The Rocky Mountain News has not corrected a chart comparing House and Senate immigration bills that inaccurately stated illegal presence in the United States is a misdemeanor. Illegal presence is not a criminal offense; it is a civil offense punishable by civil sanctions and deportation.
UPDATE: On September 13 the Rocky Mountain News corrected the chart noted in this item.
As of September 7, The Rocky Mountain News had not corrected a chart comparing House and Senate immigration bills that inaccurately stated illegal presence in the United States is a misdemeanor. As Colorado Media Matters noted August 30, under current law, illegal presence is not a criminal offense; it is a civil offense punishable by civil sanctions and deportation.
The News chart, compiled by reporter Laura Frank, compared current House and Senate immigration bills as well as a “compromise” bill yet to be introduced. The chart inaccurately stated that the House bill "[m]akes being in the United States without authorization a felony. Currently, it is a misdemeanor." Elsewhere in the chart, the News claimed the House bill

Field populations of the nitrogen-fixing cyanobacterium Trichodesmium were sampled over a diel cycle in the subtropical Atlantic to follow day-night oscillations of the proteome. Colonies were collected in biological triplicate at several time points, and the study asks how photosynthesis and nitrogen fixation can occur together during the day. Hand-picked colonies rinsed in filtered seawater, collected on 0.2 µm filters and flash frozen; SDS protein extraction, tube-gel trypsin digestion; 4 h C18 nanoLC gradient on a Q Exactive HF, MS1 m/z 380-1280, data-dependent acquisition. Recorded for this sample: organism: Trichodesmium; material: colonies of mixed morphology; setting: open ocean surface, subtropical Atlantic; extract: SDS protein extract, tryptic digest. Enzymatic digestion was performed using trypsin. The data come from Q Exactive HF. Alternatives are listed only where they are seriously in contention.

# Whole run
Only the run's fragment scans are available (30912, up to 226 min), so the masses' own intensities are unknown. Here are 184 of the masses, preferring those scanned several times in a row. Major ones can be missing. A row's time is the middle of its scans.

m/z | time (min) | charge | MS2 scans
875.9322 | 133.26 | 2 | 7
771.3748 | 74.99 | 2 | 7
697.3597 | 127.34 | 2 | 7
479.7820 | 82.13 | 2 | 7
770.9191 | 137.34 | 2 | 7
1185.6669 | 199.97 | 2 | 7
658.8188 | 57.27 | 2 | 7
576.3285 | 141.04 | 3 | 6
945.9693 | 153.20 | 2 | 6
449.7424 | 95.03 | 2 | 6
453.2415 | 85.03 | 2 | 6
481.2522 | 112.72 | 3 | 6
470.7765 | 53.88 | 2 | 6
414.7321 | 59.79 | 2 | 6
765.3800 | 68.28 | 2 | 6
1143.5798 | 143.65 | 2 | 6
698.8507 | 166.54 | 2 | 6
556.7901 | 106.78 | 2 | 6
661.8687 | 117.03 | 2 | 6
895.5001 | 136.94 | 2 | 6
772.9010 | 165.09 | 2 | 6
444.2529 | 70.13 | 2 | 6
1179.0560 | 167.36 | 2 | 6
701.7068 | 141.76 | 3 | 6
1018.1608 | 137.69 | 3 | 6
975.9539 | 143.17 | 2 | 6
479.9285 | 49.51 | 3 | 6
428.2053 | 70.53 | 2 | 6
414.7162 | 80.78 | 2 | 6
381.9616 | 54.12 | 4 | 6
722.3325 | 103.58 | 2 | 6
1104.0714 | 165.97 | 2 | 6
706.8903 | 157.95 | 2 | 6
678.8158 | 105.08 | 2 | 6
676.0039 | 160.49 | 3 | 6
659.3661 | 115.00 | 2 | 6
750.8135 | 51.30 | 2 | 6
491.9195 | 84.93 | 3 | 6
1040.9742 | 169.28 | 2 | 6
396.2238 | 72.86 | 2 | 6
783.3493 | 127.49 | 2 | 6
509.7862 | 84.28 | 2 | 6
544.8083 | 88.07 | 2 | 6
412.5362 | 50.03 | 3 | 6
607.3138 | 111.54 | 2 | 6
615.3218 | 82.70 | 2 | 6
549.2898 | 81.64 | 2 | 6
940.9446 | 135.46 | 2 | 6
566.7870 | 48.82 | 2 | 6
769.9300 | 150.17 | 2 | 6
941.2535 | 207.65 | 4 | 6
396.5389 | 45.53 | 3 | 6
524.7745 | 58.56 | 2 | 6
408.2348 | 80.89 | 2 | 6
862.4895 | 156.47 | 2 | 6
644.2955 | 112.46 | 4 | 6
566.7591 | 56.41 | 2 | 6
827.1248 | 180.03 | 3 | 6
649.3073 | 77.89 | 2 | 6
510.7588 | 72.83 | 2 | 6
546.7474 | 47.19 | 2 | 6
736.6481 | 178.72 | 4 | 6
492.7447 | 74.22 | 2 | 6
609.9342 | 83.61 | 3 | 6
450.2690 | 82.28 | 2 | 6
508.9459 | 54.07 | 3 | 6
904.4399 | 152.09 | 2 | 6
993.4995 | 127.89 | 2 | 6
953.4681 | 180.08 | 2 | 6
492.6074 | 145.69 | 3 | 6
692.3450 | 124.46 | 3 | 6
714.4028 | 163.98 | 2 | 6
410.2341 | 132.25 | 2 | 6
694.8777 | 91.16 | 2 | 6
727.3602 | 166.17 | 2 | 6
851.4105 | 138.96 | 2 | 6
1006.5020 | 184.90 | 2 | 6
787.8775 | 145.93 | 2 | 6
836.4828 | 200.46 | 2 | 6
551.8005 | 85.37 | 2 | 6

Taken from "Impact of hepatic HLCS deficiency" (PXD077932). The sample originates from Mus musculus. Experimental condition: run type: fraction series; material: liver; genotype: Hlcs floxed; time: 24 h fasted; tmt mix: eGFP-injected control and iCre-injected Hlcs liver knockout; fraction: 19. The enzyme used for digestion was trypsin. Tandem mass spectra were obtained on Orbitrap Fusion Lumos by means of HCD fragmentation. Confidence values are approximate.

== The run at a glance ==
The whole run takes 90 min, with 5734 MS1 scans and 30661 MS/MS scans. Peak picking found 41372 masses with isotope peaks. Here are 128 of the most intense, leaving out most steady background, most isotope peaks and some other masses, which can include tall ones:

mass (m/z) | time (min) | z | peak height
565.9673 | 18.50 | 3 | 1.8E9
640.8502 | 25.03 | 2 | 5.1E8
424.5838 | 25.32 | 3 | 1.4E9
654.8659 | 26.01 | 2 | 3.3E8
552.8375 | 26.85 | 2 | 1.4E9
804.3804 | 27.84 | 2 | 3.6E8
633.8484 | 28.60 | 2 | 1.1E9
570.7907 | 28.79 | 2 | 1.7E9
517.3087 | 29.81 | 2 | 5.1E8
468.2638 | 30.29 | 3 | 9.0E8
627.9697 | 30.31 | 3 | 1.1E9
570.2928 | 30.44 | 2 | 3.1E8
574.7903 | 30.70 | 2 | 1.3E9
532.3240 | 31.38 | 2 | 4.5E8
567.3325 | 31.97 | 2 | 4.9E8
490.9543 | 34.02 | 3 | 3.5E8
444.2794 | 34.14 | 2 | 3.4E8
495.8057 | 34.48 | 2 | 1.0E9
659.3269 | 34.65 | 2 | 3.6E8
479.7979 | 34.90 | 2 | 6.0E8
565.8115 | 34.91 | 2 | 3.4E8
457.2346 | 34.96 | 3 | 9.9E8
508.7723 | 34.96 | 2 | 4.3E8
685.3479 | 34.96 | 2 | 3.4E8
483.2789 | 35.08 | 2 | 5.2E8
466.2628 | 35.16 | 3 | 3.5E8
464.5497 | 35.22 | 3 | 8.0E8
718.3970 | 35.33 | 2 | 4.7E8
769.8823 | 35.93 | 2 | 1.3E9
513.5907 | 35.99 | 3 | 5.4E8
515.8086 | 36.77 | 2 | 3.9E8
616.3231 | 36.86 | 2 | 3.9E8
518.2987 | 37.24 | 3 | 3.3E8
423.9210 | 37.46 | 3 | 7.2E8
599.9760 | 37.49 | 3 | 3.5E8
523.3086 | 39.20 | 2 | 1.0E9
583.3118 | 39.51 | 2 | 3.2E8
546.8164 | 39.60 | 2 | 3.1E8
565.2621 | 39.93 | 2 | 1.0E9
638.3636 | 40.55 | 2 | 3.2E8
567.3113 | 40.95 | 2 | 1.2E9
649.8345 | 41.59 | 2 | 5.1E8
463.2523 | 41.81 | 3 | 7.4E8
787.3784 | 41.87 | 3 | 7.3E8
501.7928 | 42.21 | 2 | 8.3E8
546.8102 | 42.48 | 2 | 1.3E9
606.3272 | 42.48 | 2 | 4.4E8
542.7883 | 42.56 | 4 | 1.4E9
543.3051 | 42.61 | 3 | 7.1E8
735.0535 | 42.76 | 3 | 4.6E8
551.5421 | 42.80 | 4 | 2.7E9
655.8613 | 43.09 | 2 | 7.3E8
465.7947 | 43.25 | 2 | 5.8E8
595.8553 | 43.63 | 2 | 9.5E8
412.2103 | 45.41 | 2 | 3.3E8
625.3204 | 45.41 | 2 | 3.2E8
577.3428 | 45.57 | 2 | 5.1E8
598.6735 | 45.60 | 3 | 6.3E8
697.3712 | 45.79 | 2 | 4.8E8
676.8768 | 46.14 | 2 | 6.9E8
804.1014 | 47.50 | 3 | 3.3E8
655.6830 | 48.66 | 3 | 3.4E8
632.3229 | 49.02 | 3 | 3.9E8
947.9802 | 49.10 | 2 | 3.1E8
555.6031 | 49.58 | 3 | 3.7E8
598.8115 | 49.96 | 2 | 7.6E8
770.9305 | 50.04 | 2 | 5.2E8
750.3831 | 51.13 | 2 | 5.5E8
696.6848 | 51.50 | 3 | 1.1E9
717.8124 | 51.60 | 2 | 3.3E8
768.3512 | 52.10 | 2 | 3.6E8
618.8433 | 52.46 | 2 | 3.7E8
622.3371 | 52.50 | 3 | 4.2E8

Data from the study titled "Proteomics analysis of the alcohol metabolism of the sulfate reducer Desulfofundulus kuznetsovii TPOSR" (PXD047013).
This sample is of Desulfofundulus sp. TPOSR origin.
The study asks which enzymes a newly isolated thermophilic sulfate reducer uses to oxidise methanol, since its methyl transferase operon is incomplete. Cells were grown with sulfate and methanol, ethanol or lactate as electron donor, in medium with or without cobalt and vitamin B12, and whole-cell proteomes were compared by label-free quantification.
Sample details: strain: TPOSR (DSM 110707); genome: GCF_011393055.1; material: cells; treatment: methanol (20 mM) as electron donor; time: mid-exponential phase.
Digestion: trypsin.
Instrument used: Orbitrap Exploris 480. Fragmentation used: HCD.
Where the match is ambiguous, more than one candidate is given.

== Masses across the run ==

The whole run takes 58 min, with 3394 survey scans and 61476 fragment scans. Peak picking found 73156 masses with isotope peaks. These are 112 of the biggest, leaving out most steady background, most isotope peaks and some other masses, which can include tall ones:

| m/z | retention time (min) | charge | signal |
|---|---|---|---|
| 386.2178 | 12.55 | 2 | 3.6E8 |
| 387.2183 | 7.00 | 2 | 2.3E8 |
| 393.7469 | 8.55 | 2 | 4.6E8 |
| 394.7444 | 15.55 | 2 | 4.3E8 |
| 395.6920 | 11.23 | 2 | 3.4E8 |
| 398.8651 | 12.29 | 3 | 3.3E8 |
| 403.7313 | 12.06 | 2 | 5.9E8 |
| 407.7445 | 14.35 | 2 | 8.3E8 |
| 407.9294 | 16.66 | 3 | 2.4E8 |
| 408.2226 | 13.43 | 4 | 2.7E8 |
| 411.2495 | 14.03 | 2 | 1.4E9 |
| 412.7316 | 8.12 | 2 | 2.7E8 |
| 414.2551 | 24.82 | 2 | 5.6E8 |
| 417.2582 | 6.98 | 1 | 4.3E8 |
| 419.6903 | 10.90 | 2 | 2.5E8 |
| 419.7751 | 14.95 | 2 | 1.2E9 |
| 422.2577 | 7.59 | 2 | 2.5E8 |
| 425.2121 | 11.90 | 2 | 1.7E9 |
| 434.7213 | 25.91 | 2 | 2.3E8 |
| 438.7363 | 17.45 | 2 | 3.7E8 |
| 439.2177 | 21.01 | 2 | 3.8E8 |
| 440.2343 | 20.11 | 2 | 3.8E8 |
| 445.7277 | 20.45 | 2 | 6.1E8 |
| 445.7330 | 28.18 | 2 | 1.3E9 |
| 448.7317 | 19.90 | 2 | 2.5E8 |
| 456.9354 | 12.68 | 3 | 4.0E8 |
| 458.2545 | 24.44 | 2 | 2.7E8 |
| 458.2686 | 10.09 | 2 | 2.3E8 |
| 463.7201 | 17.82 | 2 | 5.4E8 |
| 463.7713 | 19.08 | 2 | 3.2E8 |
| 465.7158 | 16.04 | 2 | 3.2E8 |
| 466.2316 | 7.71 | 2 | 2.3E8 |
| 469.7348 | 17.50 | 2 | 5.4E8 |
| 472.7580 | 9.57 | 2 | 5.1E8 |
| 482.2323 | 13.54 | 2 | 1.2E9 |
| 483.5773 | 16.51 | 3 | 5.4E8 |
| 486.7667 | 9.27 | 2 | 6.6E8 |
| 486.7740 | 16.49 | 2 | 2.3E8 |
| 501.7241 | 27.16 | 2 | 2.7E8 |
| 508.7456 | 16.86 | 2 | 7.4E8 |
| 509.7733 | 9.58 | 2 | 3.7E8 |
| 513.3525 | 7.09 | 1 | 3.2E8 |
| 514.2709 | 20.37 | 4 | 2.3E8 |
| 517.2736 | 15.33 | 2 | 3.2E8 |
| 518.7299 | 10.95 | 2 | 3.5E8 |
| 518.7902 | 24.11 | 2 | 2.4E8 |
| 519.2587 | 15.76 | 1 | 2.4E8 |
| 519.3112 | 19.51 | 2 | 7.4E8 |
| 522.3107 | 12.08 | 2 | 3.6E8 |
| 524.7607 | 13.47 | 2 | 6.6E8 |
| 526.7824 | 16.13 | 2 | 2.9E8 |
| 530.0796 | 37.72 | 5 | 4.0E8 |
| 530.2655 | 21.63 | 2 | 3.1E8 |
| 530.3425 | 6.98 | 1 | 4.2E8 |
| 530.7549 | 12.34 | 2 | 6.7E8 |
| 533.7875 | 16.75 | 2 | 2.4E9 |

"[w]ould change illegal presence in the country from a misdemeanor to a felony."
It is true that the House bill would attach felony penalties to an illegal alien's unlawful presence in the United States. But current law does not, as the News claimed, subject those who are illegally present in the United States to criminal penalties, either misdemeanor or felony, as Colorado Media Matters noted.
According to the Immigration and Nationality Act (INA), it is a misdemeanor punishable by up to six months of imprisonment to enter the U.S. illegally. However, the INA provides no such criminal penalties for the estimated 11 million immigrants who are illegally present in the country.
Furthermore, Rep. James Sensenbrenner (R-WI), sponsor of the House bill, explained in a floor statement from December 16, 2005, that “under current law, illegal entry into the United States makes an alien subject to a Federal criminal misdemeanor with a maximum penalty of 6 months in prison. However, unlawful presence itself, such as by overstaying a visa, is not a criminal offense, but only a civil ground of inadmissibility.”